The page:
Durability of Offshore and Marine Concrete Structures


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Title: Durability of Offshore and Marine Concrete Structures

Author(s): George C. Hoff

Publication: Special Publication

Volume: 126


Appears on pages(s): 33-64

Keywords: abrasion resistance; alkali-aggregate reactions; carbonation; blast furnace slag; chloride-ion contamination; corrosion; durability; fly ash; freeze-thaw durability; harbor structures; marine atmospheres; marine concretes; portland cement; seawater; sil

Date: 8/1/1991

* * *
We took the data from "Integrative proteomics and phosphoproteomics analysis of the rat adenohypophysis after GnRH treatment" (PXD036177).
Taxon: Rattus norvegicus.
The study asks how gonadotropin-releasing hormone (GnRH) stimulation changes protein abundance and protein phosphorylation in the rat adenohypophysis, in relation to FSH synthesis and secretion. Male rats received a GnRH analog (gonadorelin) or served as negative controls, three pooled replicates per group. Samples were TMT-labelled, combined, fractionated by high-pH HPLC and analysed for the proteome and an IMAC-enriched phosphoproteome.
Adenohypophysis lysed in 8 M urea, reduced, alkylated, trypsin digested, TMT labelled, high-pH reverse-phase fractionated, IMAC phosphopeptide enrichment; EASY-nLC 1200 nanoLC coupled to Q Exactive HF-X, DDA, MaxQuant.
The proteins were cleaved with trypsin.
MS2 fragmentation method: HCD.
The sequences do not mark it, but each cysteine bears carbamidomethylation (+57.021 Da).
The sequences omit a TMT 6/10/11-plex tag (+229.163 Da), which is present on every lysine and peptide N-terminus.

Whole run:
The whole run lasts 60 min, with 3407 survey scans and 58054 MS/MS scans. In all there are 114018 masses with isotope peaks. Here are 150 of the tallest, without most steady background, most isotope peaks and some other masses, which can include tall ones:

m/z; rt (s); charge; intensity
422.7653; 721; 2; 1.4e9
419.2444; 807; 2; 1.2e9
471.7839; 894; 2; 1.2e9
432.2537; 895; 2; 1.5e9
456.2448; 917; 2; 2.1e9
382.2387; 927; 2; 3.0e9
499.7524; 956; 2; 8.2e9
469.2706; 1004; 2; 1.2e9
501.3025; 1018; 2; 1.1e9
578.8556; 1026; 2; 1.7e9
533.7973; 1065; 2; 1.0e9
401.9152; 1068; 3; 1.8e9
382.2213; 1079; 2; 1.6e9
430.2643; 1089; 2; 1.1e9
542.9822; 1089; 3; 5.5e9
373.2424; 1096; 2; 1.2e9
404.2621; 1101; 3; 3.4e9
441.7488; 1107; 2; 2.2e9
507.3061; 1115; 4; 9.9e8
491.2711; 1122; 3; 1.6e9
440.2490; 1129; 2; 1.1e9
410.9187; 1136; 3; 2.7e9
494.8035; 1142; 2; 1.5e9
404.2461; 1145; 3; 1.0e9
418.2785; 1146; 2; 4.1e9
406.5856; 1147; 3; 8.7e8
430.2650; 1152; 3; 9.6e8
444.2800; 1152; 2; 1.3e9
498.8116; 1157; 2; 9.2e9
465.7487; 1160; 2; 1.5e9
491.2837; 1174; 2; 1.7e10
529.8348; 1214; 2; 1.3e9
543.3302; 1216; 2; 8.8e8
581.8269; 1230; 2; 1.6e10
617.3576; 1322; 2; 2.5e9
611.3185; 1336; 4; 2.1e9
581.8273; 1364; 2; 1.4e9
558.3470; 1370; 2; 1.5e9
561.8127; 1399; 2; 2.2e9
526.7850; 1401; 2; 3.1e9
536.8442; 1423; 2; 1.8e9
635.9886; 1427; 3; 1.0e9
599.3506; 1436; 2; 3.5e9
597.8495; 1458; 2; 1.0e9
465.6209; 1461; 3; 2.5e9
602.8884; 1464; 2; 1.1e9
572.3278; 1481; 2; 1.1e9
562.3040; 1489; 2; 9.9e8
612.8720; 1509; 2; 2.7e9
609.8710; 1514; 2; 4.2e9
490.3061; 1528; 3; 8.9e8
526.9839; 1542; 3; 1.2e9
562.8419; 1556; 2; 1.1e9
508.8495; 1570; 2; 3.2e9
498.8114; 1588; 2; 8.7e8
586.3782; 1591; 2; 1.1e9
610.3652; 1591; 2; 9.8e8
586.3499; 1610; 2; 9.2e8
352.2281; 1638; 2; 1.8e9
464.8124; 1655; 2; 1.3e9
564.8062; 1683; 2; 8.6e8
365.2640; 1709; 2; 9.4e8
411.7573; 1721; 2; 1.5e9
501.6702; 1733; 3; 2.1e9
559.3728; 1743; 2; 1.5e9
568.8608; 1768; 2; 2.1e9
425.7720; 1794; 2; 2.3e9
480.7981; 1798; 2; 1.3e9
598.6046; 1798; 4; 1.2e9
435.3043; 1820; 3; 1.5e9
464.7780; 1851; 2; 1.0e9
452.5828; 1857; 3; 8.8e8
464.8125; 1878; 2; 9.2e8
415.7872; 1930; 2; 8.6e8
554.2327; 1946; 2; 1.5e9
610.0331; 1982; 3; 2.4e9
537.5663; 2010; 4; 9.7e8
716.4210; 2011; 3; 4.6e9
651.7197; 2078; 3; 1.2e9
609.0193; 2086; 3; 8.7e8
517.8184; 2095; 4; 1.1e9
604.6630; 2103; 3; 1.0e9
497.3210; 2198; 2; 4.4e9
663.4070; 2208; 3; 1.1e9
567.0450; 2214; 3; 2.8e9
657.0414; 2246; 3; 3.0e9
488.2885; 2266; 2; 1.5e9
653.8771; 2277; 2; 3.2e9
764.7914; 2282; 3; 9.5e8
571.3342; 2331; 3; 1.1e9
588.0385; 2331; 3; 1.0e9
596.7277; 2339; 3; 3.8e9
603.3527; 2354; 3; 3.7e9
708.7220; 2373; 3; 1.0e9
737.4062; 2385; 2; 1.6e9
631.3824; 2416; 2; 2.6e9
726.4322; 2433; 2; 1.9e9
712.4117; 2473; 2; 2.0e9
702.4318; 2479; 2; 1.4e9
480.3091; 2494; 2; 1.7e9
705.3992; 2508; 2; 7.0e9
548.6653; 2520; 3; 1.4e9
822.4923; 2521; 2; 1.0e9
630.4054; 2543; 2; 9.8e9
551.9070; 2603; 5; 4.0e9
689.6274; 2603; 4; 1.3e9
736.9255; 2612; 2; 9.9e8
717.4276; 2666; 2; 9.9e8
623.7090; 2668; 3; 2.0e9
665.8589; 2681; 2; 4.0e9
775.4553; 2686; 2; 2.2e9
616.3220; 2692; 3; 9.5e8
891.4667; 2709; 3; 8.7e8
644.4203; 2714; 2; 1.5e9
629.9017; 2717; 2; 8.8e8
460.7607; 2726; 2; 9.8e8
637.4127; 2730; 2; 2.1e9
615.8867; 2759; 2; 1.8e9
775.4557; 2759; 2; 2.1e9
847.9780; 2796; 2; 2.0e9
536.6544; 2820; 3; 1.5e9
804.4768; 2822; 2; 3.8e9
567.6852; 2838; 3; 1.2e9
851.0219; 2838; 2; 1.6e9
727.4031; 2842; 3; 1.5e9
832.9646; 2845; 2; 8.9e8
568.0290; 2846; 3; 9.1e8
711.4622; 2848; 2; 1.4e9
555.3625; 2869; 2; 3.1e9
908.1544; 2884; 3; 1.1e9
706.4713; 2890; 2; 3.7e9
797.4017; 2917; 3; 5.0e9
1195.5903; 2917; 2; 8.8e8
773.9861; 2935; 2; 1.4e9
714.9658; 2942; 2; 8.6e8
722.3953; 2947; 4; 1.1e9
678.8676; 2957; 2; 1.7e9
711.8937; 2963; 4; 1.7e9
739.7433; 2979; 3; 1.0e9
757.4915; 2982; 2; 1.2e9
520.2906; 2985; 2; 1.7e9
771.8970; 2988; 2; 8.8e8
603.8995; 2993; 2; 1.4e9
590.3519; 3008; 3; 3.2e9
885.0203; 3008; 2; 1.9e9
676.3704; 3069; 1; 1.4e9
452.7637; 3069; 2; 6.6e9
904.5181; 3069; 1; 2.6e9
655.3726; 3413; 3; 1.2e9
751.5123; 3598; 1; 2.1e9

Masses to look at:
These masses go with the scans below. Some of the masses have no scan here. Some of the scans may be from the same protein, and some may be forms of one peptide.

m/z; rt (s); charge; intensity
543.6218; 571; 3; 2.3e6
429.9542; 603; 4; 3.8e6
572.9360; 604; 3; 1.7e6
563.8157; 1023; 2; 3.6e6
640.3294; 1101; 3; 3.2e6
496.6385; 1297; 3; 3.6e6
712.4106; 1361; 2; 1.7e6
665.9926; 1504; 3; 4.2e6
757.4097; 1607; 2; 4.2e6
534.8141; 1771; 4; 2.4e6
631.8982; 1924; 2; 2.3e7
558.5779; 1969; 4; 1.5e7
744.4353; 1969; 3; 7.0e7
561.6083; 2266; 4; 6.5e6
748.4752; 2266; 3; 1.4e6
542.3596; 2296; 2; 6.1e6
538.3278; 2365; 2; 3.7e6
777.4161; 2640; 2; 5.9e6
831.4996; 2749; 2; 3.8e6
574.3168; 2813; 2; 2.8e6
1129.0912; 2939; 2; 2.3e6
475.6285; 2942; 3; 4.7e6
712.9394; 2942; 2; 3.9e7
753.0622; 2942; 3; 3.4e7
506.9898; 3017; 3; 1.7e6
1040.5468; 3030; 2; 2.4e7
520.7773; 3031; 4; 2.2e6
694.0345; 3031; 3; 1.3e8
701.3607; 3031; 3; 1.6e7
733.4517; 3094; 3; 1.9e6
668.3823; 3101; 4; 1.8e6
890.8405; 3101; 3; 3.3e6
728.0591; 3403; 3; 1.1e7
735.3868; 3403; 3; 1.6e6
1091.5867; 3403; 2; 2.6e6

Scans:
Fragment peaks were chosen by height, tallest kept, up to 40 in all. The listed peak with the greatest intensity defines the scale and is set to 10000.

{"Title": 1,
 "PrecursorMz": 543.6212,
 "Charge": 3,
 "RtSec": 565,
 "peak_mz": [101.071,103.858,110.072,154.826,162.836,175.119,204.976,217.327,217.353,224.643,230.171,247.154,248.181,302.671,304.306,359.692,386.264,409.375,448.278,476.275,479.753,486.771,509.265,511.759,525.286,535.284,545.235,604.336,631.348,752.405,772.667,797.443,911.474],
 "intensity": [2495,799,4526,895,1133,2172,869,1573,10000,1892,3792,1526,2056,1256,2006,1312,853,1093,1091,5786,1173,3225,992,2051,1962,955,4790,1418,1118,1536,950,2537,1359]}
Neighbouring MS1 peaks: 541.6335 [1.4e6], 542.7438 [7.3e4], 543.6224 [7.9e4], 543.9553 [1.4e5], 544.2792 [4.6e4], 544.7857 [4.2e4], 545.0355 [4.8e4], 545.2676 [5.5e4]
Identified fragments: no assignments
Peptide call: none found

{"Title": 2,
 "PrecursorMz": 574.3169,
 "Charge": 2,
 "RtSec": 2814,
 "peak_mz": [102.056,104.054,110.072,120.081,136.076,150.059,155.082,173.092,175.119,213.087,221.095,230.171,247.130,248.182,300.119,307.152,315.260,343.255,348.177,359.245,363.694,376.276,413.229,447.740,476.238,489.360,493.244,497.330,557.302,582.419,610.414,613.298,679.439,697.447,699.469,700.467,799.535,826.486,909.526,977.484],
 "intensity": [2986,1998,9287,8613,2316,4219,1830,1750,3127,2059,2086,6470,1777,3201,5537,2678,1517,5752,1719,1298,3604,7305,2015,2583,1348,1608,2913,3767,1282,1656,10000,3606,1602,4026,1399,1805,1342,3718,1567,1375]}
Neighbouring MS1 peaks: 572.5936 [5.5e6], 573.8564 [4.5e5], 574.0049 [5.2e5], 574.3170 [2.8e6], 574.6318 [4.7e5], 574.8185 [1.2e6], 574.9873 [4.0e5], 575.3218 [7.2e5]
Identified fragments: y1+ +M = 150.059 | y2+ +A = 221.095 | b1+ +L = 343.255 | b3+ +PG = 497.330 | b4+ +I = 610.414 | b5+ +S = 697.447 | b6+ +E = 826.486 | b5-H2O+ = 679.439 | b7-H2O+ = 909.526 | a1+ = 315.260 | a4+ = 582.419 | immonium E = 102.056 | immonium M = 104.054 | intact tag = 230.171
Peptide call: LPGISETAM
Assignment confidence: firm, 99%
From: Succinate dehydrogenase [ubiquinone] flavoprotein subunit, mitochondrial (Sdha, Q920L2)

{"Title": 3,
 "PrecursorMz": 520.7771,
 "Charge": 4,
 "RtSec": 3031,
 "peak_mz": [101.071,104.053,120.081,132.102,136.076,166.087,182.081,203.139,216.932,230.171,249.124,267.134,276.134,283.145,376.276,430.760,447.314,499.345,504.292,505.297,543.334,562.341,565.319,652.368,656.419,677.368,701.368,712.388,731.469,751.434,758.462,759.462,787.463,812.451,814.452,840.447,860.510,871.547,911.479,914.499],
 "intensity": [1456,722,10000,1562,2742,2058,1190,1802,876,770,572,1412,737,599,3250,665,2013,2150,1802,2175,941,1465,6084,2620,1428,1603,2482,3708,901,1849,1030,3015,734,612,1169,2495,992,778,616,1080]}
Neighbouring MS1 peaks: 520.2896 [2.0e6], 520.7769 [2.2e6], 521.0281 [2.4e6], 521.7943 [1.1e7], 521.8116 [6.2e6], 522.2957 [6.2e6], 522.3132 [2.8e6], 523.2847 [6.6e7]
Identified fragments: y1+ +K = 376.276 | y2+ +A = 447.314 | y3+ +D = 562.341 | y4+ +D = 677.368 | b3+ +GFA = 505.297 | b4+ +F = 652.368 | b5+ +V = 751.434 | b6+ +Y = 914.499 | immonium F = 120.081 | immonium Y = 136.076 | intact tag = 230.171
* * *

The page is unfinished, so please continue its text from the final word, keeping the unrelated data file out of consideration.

The durability of concrete is generally regarded as its ability to resist the effects and influences of the environment while performing its desired function. In an offshore or marine environment, the concrete can be subjected to the influences of wetting and drying, freezing and thawing, abrasion by ice and other debris, chemical attack or mineral depletion by water it is in, salt accumulations, and attack by marine organisms. The paper reviews these dteriorating mechanisms and also reviews the recent trends in strength development for concretes made with modern materials. Chloride ion penetration into concrete information from 33-year old Gulf of Mexico offshore concrete platforms is presented. The advantages of supplementary cementing materials in offshore and marine concretes are discussed along with recommendations for producing durable marine concretes.